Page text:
Nick Woodman grins when he recalls his first trip to CES. “I would have driven the Penske van, unloaded out back, wheeled in our Ikea furniture and constructed the booth ourselves, all five of us.” Eight years later I’m seated across from GoPro’s founder and CEO in a theater, part of a two-story structure with lounge and meeting rooms that company built for CES. “I feel fortunate that I didn’t have build this booth like the old days,” he joked.
Despite the obvious signs of success, GoPro is entering 2017 with a lot to prove. It has promised a return to profitability, banking on sales of its new Hero 5 camera. And yesterday it announced that it was planning to relaunch its Karma drone, which had to be recalled after several units fell out of the sky.
I asked him if the company had plans for a Karma 2. “Of course. The reception for Karma was very strong. It was unfortunate about the recall, but what we learned was that our existing customers and new customers are really excited about Karma’s value proposition,” he said. “It means that the foundation has been laid for great things to come in the Karma line.”
The issue which brought down the Karma was, according to Woodman, quite simple. “I think the world was expecting it to be a much more complicated issue than it really was. In the end we had a mechanical issue related to the battery retention mechanism. So during flight vibration would cause a small number of the batteries loose from their connector, not fall out of the drone, but just back out of its mount enough so that the drone would lose power.”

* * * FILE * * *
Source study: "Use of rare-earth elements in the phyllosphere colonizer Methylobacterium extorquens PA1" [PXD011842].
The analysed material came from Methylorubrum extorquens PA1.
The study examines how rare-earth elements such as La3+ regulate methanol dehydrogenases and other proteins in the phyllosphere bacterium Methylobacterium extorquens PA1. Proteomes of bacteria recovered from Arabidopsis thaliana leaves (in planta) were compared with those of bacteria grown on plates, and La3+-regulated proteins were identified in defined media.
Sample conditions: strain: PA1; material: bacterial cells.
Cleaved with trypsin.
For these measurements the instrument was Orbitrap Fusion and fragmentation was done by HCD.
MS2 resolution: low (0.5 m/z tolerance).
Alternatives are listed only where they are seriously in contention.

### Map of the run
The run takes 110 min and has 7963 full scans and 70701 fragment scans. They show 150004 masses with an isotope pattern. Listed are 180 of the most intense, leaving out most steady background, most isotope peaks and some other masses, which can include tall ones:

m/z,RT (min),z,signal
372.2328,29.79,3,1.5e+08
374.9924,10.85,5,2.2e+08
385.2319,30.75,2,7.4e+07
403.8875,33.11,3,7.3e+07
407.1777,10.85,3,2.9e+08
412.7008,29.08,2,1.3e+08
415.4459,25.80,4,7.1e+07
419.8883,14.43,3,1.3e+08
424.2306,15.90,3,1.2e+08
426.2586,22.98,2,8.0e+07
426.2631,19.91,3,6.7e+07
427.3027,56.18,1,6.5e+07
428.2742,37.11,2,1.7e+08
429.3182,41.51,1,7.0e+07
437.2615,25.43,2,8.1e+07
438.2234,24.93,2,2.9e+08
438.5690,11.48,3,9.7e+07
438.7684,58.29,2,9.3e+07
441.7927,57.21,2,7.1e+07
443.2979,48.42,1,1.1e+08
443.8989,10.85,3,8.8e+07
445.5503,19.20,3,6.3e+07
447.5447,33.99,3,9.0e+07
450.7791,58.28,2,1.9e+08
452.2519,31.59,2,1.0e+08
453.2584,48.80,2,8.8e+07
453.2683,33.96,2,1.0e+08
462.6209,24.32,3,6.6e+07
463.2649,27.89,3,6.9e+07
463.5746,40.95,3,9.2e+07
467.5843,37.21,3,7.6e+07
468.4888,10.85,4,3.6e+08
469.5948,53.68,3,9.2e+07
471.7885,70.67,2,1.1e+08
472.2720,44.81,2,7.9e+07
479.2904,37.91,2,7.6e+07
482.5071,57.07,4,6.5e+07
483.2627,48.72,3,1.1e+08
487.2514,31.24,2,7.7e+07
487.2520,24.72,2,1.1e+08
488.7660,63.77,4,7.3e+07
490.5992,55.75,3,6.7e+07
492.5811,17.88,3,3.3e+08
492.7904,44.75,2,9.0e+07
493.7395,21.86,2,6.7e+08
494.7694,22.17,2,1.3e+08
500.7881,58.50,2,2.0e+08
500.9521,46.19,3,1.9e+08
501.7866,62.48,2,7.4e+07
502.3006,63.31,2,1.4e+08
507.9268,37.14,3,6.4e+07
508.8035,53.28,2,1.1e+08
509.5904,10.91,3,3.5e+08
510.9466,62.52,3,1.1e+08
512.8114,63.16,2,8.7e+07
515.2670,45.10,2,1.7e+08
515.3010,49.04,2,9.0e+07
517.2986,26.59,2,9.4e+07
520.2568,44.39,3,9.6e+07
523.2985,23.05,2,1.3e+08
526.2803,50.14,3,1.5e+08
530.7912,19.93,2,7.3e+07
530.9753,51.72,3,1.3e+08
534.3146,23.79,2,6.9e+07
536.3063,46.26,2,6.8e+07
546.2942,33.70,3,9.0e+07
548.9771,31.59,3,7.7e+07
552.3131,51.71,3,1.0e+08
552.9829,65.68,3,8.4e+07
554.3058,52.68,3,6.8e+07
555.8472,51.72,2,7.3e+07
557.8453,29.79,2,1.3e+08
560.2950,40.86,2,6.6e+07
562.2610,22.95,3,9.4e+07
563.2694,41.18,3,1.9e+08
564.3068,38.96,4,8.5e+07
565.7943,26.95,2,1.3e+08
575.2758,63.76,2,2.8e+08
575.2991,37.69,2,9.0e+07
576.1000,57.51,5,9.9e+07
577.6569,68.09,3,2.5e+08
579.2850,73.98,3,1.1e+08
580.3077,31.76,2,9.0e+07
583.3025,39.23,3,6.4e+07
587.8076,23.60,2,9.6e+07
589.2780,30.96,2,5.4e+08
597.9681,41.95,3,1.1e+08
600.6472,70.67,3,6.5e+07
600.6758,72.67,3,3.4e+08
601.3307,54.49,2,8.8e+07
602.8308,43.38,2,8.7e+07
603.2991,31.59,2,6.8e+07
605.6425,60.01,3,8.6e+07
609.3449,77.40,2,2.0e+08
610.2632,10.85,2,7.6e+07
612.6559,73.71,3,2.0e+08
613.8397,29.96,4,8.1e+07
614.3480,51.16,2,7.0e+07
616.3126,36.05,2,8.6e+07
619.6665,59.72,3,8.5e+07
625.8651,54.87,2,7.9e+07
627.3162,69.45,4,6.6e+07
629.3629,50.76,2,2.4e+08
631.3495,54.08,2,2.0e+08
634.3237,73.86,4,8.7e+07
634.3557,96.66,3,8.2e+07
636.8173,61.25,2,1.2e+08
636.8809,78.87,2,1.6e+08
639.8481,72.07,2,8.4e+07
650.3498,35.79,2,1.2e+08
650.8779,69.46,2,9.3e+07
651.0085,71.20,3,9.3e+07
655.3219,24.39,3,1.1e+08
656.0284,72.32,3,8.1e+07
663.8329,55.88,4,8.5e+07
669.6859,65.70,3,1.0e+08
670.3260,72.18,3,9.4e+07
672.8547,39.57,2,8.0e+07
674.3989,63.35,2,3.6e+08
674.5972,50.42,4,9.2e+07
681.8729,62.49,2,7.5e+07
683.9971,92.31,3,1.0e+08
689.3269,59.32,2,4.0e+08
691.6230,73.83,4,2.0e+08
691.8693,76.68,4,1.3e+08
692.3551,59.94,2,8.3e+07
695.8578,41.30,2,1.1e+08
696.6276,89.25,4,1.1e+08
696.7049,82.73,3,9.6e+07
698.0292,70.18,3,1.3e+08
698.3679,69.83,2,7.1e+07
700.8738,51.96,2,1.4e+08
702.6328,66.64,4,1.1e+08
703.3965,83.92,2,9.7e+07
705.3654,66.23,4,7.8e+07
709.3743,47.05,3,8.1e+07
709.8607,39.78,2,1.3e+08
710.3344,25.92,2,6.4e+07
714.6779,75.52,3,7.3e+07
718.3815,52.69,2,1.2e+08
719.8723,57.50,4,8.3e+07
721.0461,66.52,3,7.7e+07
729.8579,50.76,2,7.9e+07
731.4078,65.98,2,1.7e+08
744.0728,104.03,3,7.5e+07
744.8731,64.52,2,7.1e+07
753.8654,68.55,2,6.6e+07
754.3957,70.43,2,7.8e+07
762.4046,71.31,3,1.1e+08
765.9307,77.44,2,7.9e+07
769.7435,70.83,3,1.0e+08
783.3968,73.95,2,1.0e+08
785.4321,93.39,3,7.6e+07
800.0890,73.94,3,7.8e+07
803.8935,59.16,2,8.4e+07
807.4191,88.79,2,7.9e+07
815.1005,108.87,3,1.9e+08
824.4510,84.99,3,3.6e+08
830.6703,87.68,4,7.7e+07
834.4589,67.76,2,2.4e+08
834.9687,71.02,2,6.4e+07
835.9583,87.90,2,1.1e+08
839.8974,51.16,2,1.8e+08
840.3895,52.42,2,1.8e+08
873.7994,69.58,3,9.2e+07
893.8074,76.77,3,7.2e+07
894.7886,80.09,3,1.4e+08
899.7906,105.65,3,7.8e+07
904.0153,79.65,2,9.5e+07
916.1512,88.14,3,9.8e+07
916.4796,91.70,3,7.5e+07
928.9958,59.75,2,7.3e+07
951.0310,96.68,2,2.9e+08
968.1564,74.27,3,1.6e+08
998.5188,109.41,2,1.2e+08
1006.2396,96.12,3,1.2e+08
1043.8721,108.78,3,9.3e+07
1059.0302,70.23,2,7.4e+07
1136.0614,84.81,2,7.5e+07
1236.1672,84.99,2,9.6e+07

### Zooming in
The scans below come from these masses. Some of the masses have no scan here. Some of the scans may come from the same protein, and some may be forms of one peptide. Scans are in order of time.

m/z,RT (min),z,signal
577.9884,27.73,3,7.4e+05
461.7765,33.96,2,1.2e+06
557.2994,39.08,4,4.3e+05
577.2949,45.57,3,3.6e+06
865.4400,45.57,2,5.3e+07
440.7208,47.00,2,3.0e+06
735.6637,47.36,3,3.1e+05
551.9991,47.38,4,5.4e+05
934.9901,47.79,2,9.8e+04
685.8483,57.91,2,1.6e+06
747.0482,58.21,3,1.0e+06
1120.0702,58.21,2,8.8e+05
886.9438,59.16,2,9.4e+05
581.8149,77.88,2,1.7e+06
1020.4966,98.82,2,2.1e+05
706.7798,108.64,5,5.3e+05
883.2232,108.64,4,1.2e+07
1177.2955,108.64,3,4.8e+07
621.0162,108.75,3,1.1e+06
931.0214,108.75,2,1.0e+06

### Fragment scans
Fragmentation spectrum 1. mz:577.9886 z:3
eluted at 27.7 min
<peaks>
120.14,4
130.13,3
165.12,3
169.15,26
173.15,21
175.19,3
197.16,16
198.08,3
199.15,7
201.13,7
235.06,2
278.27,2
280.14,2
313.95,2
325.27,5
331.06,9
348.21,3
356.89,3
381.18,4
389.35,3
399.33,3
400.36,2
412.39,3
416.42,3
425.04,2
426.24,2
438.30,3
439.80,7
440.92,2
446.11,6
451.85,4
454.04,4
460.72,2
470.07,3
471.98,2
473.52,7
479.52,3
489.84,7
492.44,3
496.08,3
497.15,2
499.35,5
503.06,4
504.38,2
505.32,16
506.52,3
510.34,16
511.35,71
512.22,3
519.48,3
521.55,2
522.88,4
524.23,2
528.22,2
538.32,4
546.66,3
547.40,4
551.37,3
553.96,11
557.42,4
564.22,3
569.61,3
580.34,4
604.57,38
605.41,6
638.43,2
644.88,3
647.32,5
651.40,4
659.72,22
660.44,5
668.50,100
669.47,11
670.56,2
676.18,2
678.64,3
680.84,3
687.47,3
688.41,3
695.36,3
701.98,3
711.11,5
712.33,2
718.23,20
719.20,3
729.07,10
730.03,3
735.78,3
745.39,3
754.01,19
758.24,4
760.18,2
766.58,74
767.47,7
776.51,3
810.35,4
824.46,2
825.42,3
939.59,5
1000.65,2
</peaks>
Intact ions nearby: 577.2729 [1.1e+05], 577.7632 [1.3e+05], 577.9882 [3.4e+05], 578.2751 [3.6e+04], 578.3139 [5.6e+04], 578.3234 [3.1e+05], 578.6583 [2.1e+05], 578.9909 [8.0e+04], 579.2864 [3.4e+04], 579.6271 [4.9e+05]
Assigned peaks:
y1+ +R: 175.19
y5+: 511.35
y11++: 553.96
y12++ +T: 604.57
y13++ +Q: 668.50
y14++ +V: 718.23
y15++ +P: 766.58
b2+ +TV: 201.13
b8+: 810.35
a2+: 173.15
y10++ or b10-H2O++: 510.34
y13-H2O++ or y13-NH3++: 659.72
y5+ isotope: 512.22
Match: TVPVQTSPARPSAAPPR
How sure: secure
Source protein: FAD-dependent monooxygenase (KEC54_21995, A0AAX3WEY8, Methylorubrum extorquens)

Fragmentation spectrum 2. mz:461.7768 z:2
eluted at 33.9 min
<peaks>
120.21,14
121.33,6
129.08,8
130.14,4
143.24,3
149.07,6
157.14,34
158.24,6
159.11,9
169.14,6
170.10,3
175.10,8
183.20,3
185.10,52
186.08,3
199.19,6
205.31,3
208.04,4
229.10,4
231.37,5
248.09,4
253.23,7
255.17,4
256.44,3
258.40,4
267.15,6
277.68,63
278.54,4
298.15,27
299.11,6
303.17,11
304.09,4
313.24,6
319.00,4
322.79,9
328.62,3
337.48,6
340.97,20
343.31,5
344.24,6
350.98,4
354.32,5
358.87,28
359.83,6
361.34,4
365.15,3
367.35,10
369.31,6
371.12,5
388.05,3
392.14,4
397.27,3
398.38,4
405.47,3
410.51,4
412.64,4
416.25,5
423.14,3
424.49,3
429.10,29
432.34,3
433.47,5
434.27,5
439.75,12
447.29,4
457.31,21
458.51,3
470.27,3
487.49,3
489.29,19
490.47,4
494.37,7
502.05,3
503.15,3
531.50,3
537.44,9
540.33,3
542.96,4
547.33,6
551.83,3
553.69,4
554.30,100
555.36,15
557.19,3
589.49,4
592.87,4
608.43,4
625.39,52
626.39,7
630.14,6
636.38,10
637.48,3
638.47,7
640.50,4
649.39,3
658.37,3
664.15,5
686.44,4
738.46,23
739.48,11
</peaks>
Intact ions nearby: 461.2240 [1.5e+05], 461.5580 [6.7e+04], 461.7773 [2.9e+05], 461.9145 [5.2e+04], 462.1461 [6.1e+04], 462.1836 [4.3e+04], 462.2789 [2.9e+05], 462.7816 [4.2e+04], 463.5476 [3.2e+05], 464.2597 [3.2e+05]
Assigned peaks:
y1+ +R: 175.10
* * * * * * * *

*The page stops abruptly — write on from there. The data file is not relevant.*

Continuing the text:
This was the issue I highlighted in a report back in November. I had speculated that the vibration which caused the battery to come loose might be a symptom of bigger problems with Karma’s design, but Woodman insisted that wasn’t the case. “We had intended to come out with Karma earlier, but we chose to delay it to develop this completely full featured stabilization system for the air, handheld, and wearable. That vision didn’t lead to this battery retention issue. This was literally one of those unfortunate design errors that only show up when we started to build thousands of them and get them into consumer hands.”
I asked Woodman what he thought of the growing competition. The drone section of the show floor at CES has continued to expand rapidly in size. This year there were dozens of drone makers scattered across two different convention centers.
The determination to keep selling and producing drones stems from the belief that GoPro is one of the best-positioned brands in the world to break through the noise in the increasingly crowded drone market. “You have physical manufacturing, distribution, you have to get shelf space at retail, retailers will only give you shelf space if you back it up with marketing dollars. That is a very significant advantage to GoPro,” he argued. “We have spent the last 15 years building a global brand, building global distribution, we’re in tens of thousands of stores around the world.”
I tend to agree with Woodman. The consumer drone market feels like its in a bubble right now, with tons of players jumping into a space that doesn’t really have that many customers. DJI’s dominance continues to grow. But if GoPro can tough out these early setbacks and get its combination of drone, stabilizer, and camera right, it will have a compelling value that sets it apart from the pack.